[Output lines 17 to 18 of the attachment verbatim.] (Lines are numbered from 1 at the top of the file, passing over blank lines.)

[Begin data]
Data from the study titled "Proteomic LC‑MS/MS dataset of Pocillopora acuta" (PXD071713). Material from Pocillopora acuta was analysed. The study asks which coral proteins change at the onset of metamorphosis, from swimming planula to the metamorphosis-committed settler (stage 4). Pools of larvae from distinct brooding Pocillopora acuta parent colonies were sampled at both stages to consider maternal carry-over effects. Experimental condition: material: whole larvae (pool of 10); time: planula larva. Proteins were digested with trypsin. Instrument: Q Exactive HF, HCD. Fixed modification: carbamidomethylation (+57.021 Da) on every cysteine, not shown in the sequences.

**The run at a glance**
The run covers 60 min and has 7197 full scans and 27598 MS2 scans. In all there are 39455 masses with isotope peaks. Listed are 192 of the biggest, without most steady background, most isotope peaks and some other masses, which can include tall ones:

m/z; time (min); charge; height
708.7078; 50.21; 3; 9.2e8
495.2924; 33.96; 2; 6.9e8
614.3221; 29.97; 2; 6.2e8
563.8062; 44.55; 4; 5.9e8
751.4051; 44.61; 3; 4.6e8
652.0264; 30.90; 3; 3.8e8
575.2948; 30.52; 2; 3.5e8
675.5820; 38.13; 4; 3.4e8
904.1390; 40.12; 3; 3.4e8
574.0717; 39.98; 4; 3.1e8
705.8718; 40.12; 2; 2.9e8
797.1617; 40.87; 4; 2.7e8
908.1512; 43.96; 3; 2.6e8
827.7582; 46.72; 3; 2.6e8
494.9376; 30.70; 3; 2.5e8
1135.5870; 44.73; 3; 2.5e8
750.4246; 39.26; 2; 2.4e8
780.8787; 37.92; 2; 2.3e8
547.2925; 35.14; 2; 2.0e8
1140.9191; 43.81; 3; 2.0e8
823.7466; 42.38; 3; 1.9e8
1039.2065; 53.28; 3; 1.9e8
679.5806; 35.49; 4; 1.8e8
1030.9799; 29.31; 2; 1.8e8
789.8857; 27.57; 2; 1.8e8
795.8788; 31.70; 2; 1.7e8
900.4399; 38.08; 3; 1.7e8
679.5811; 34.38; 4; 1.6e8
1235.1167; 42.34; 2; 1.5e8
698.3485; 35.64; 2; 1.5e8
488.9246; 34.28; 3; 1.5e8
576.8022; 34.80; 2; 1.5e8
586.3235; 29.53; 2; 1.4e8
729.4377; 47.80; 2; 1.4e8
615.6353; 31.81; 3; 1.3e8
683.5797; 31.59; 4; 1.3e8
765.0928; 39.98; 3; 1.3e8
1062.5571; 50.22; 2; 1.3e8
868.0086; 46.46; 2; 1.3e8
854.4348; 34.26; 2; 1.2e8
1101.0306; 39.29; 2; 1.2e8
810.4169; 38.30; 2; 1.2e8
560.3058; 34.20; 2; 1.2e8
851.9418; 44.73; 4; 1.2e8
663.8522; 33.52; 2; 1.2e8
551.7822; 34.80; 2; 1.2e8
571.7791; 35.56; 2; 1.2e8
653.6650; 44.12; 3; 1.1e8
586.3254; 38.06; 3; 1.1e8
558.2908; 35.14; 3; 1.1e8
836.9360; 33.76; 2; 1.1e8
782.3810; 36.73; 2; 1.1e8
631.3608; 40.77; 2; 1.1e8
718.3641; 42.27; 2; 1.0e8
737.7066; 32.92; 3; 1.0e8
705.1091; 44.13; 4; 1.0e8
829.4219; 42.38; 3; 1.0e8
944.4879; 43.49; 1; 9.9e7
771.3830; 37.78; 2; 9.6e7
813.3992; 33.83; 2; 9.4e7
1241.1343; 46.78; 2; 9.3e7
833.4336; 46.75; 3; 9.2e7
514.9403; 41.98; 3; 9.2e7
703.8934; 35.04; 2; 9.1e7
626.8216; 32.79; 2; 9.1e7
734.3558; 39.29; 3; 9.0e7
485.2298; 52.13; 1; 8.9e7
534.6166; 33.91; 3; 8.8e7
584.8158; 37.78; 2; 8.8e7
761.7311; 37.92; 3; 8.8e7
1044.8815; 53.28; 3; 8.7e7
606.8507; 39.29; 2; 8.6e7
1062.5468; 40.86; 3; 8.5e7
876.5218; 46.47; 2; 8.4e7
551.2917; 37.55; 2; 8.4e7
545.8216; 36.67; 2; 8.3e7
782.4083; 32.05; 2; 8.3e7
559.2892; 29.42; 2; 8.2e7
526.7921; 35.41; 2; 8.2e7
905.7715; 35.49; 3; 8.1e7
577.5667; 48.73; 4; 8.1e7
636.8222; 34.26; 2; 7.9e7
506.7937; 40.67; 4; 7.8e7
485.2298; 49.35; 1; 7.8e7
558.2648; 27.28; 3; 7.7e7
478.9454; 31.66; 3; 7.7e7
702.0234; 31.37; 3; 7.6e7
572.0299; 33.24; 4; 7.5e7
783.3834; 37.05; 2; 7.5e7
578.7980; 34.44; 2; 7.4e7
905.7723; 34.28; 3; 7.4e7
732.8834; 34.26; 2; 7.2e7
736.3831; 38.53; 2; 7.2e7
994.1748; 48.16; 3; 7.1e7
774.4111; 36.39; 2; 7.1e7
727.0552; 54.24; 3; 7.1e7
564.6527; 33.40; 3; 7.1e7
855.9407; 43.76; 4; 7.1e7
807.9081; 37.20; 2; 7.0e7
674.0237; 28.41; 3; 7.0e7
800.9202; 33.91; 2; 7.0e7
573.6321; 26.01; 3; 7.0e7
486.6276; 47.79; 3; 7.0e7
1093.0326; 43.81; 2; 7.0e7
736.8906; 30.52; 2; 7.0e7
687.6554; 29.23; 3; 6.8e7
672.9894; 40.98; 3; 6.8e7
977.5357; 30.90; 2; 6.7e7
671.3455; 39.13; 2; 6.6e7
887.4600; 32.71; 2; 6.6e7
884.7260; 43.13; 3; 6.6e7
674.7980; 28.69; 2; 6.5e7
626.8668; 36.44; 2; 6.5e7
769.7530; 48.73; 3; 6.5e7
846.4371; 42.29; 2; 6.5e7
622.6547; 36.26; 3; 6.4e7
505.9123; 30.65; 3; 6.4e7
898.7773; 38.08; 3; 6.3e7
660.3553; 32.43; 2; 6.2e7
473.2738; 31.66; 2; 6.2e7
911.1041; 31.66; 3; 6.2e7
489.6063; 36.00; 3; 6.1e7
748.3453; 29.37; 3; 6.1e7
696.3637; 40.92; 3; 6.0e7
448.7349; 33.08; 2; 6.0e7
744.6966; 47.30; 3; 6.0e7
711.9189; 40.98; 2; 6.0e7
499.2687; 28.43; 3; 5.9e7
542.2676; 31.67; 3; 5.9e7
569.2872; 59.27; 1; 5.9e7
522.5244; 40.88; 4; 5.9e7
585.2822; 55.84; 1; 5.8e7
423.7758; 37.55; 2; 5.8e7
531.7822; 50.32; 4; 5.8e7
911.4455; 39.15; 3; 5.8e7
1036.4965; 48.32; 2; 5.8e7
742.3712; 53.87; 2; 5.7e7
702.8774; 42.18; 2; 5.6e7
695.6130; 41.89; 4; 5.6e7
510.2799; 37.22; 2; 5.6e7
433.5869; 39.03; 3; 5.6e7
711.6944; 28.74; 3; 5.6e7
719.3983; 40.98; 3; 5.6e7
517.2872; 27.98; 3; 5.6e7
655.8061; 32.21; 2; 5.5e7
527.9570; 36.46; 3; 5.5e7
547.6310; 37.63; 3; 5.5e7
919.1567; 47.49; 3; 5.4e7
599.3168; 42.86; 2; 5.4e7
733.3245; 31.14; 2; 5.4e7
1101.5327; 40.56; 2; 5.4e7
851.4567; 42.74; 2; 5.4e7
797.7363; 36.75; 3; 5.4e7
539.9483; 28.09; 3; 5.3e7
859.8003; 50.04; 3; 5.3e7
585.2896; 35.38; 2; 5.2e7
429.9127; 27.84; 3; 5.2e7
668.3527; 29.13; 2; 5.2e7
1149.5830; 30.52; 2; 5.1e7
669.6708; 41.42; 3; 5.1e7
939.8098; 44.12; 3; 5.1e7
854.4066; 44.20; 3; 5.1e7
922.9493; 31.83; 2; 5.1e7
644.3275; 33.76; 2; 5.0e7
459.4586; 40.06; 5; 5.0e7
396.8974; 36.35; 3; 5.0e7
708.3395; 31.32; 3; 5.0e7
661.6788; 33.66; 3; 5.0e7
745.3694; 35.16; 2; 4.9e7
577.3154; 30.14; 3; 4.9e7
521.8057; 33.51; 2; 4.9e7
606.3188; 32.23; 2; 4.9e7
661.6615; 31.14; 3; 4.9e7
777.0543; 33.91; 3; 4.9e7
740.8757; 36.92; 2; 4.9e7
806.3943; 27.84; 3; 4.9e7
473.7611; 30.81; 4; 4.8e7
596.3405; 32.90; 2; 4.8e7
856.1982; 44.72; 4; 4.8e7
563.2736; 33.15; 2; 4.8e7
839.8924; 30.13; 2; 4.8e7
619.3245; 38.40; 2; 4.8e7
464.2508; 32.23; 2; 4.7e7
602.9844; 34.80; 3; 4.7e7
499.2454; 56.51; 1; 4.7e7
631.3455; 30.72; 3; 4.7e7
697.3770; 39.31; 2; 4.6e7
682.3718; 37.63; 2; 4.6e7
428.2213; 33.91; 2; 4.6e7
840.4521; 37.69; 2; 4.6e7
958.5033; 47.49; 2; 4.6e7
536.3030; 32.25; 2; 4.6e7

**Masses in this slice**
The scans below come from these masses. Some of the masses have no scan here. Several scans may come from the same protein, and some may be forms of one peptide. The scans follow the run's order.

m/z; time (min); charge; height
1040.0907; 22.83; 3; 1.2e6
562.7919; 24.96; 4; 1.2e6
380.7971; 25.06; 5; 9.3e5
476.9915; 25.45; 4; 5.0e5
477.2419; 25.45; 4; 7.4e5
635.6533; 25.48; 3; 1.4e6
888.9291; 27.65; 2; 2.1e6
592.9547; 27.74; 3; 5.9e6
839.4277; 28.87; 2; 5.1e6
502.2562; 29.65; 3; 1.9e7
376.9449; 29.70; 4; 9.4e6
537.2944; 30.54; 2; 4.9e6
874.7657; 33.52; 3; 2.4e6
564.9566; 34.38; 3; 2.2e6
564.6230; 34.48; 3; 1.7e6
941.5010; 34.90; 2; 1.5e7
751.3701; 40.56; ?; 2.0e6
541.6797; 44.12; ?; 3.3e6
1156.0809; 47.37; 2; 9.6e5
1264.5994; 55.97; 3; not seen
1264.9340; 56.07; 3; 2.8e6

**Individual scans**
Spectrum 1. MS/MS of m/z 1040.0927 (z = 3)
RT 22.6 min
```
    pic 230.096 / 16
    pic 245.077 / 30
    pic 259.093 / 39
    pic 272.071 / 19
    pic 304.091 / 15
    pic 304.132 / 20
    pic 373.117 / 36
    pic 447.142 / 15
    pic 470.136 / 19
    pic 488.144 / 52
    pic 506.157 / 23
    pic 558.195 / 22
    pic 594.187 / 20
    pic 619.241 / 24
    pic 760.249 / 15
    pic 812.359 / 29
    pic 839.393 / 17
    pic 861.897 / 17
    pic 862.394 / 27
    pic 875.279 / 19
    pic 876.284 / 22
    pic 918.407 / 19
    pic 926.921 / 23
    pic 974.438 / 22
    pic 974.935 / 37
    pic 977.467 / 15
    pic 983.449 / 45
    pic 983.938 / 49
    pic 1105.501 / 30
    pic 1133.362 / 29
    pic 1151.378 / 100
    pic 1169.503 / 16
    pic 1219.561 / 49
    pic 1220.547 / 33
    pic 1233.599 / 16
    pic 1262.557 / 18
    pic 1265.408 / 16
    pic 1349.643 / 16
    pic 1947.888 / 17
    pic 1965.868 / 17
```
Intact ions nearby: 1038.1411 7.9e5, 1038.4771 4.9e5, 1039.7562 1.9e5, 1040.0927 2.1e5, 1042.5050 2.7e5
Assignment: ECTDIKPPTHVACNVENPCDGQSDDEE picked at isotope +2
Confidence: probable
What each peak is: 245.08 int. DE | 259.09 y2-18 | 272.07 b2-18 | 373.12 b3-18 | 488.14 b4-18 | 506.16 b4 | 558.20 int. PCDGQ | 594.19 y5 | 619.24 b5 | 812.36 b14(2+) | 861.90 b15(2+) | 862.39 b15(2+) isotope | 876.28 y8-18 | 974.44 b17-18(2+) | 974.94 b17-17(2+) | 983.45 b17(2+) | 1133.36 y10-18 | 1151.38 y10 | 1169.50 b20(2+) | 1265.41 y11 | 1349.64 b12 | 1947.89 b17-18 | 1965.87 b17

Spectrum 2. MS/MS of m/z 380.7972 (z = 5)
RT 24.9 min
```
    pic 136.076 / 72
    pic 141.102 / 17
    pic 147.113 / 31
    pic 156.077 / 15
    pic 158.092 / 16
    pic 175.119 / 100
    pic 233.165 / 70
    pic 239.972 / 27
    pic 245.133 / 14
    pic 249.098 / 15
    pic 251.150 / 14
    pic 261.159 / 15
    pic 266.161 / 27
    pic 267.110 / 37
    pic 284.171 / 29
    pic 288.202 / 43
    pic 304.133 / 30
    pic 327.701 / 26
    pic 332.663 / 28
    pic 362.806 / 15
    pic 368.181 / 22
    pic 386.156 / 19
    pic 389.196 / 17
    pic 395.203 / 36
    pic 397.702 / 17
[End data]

908.1512; 43.96; 3; 2.6e8
827.7582; 46.72; 3; 2.6e8